FWIW, I have *never* had to use ground-loop isolators, noise-filters, etc. to rectify a problem - IMHO, they're merely band-aids for the underlying problem. Start with the basics - maybe plug the Audigy into a laptop running on battery. If that's not an option, maybe run it off a PC that's not in any way attached to the car. Maybe pick up a couple 1/8" stereo Y-adaptors so that you can get all six channels plugged in to one device.

    In short, if it were mine to do, I think I'd try swapping out components and substituting things one at a time until the problem goes away (after ensuring the power/RCA requirements first). You seem intelligent enough to tackle this - don't let it get the best of you.

    Alternator whine is a pain in the *** to find in the first place, and the complexity added with a PC just exacerbates the whole scenario.
    Sorry I haven't updated this thread in a while. The advice has been helpful, and I'll be buying a multimeter today. I actually took the car back to the Circuit City that did the amp install (they have been very, very cool, but although they get a few car-Xbox installs, a carpc is definitely a step for difficult for them). The guy spent several hours tracking every wire and seperating the signal wires from the power to run tests, and the whine is still there. The gauge is fine, the grounds seem good, but it's still there. I think it must be the amp, so I am going to buy a new one, I guess. If it isn't that, I don't know what to do...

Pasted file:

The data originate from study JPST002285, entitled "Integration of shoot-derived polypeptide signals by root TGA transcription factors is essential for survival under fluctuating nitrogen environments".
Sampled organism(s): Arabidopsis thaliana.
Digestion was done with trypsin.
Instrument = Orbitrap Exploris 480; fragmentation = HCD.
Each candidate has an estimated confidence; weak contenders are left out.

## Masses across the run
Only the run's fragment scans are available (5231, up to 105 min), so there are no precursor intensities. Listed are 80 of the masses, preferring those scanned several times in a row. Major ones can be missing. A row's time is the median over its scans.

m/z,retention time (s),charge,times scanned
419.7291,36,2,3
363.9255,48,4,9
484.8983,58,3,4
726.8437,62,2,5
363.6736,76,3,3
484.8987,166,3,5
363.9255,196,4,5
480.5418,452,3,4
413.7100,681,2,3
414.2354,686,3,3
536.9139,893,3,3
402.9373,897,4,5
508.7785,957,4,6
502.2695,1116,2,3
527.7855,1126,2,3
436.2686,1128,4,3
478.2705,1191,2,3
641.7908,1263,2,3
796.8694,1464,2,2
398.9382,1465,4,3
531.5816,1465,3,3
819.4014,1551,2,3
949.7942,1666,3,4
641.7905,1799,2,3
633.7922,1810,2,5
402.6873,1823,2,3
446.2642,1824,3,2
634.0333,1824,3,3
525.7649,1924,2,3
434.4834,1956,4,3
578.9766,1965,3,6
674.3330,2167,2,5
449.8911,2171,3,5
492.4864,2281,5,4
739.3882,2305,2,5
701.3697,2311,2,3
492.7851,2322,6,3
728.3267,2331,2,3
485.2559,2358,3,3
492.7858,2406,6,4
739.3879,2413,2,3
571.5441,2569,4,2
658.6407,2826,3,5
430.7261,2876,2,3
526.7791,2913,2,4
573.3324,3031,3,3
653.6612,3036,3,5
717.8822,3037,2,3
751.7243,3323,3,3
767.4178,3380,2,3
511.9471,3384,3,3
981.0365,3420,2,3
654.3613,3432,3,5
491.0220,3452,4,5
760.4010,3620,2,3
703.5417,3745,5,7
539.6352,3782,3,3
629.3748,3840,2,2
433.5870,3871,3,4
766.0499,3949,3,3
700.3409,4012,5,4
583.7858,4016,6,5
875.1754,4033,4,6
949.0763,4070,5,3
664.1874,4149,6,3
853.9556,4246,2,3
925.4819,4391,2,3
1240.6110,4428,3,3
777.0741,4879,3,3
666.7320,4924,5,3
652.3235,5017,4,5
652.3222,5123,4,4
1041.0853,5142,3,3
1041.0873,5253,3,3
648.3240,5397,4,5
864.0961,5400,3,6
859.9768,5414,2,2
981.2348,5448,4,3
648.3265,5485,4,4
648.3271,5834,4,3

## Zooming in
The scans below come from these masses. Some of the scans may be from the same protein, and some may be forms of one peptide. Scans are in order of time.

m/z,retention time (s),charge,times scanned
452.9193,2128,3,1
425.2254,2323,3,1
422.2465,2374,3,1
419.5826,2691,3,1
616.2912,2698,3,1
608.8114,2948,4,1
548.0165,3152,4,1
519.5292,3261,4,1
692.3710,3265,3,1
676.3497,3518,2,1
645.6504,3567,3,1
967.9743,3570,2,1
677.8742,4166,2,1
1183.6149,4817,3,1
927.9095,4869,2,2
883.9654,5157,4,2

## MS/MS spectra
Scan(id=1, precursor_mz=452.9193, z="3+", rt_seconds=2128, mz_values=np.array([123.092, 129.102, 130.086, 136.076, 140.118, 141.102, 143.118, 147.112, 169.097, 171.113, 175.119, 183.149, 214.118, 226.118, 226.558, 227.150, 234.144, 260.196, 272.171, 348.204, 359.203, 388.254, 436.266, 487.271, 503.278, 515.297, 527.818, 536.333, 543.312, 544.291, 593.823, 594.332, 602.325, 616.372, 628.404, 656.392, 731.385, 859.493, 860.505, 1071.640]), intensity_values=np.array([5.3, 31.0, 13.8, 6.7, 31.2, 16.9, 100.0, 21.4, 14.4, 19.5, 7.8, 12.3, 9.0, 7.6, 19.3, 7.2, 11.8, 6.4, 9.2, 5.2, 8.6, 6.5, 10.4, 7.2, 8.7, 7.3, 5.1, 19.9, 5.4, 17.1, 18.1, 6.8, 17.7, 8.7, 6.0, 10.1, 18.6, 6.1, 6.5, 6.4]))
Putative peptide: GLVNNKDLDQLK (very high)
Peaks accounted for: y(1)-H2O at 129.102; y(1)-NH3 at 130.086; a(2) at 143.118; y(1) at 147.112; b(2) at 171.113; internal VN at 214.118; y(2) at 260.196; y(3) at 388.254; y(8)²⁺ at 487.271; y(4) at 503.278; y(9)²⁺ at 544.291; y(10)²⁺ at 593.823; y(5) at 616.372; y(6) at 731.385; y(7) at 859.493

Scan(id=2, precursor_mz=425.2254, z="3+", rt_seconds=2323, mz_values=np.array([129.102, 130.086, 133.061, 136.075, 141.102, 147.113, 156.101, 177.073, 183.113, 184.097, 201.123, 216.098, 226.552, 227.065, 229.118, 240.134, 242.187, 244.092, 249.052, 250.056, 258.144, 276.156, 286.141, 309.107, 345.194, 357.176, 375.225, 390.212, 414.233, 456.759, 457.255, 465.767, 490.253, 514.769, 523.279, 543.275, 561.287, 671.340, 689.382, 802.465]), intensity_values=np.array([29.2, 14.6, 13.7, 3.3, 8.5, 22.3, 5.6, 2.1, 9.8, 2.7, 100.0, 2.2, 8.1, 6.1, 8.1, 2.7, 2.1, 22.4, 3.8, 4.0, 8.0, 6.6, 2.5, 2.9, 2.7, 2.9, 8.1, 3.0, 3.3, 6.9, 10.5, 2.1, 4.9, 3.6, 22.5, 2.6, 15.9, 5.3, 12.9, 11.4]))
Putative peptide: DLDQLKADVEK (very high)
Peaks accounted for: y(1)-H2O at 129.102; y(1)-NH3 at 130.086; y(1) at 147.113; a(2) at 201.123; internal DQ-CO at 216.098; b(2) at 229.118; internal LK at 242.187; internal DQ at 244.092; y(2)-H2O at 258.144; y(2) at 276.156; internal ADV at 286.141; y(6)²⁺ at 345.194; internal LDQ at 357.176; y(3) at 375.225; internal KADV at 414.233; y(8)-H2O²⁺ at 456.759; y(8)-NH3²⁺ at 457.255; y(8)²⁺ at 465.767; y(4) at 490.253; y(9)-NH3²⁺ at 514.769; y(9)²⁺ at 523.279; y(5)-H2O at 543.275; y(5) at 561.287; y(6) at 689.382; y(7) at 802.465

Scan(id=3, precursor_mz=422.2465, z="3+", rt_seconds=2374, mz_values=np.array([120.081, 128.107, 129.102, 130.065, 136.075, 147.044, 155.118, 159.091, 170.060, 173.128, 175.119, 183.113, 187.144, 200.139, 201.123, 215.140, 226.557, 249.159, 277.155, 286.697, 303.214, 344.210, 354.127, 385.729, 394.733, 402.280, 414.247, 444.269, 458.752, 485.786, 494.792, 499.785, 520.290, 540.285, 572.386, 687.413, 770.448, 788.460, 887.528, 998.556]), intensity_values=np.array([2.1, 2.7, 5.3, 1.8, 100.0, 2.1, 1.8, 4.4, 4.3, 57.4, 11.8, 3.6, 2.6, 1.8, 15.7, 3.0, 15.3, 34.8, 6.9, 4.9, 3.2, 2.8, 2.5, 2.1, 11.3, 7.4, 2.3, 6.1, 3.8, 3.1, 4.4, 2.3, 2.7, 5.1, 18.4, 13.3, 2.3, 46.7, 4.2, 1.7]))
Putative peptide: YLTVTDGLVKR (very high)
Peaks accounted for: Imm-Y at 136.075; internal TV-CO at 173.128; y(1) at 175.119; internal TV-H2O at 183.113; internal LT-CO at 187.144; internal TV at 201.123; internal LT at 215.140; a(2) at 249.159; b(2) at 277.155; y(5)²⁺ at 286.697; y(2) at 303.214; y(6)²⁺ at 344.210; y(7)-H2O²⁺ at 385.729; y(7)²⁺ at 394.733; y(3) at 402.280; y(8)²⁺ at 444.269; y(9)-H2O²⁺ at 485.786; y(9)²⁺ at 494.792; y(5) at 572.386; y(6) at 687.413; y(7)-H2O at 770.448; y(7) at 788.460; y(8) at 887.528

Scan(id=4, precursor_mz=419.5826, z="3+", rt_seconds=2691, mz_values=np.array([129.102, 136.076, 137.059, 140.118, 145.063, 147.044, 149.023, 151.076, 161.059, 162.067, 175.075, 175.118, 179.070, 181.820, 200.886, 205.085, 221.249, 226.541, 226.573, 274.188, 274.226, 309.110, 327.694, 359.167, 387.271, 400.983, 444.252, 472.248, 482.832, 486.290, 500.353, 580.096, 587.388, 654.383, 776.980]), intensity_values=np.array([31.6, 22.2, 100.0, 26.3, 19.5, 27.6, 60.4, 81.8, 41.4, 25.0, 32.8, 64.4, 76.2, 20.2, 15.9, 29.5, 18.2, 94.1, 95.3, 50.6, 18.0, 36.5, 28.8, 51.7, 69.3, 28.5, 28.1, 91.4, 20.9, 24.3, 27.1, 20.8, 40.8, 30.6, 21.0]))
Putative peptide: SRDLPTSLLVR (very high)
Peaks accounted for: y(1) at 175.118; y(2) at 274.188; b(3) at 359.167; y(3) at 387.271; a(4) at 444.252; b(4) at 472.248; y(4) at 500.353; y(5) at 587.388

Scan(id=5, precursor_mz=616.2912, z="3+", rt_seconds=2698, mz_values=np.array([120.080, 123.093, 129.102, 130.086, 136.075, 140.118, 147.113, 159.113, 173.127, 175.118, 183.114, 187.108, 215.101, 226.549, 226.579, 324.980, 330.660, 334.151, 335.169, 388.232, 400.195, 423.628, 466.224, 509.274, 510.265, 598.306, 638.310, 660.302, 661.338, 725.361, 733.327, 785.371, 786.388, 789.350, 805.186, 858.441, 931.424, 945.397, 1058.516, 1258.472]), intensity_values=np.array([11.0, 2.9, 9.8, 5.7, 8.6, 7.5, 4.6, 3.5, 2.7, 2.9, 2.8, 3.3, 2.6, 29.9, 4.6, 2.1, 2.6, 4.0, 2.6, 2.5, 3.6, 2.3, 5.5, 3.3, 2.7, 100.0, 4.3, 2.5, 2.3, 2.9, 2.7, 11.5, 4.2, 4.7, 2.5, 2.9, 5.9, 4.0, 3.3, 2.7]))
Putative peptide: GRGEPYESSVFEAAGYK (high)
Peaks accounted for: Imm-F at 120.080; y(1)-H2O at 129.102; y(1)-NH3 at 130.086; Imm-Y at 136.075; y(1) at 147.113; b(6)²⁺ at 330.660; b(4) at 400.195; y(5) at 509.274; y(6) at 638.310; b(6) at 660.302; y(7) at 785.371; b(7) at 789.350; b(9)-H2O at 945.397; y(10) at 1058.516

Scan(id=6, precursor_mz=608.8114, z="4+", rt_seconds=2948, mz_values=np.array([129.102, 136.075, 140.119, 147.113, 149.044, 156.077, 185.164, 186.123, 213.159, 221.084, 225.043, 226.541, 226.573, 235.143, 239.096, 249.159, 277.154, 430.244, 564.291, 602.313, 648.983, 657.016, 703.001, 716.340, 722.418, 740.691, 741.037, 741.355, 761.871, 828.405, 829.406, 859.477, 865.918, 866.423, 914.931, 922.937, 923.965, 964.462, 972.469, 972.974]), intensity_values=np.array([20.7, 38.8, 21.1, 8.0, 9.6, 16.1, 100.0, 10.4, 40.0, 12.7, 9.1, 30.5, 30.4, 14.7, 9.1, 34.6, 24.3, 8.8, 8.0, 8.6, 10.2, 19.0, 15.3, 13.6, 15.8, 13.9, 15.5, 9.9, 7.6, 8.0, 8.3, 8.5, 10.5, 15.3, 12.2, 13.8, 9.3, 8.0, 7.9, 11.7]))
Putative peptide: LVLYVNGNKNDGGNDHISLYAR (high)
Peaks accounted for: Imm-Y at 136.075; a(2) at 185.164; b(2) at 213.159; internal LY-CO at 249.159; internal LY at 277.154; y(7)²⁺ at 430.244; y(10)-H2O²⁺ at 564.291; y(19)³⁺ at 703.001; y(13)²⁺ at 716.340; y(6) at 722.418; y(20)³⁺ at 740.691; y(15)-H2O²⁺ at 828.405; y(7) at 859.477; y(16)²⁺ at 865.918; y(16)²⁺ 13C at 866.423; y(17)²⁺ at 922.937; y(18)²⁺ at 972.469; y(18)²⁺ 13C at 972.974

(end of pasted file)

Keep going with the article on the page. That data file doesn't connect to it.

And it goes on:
6. #16
    Low Bitrate VehicrossPC's Avatar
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    I had a ground loop problem with my pci card that wouldn't be fixed by this expensive-azz ground loop isolator from some sound shop.. anyway, I went to radio shack and tried there's.. and it worked... this thing doesn't even have to be grounded to the car.. not sure if it has a resistor or what but it fixed the prob. Hope thismight help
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  7. #17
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    Thanks, but it was actually the Radio Shack model I used that didn't fix my problem. FWIW, I've now replaced the amp and again disconnected everything from the setup except the PC and the RCAs to the amp and I still get whine. It doesn't occur when the RCAs are unplugged from the amp, so I guess it isn't the wiring harness anywhere.... Looks like it is my PC, and I've got a 10 gauge ground wire running from one of the screws on the back to the same point as where the amp grounds - helped quite a bit but STILL have the whine.

    Grrrr....I am about to say fuggedaboutit.....

  8. #18
    Variable Bitrate gameboy's Avatar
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    Quote Originally Posted by vettejock99
    Thanks, but it was actually the Radio Shack model I used that didn't fix my problem. FWIW, I've now replaced the amp and again disconnected everything from the setup except the PC and the RCAs to the amp and I still get whine. It doesn't occur when the RCAs are unplugged from the amp, so I guess it isn't the wiring harness anywhere.... Looks like it is my PC, and I've got a 10 gauge ground wire running from one of the screws on the back to the same point as where the amp grounds - helped quite a bit but STILL have the whine.

    Grrrr....I am about to say fuggedaboutit.....
    u need to be using at least 8 ga wire for both v+ and gnd,

    i went from 8 ga from battery to trunk(where it went to an amp, and computer) to using 2 ga from battery to trunk, to a distroblock, 8 ga to amp, and 8 ga to carpc,

    also am using a 2 ga ground wire to distroblock, and 8 ga to amp and to car pc

    it severaly REDUCED my wine.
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  9. #19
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    I am actually using 4 gauge wire for the power and ground to the amp - but do you really think I need 8 gauge from the PC? Did you ground the PC via an existing screw or did you tap the chassis somewhere? Thanks!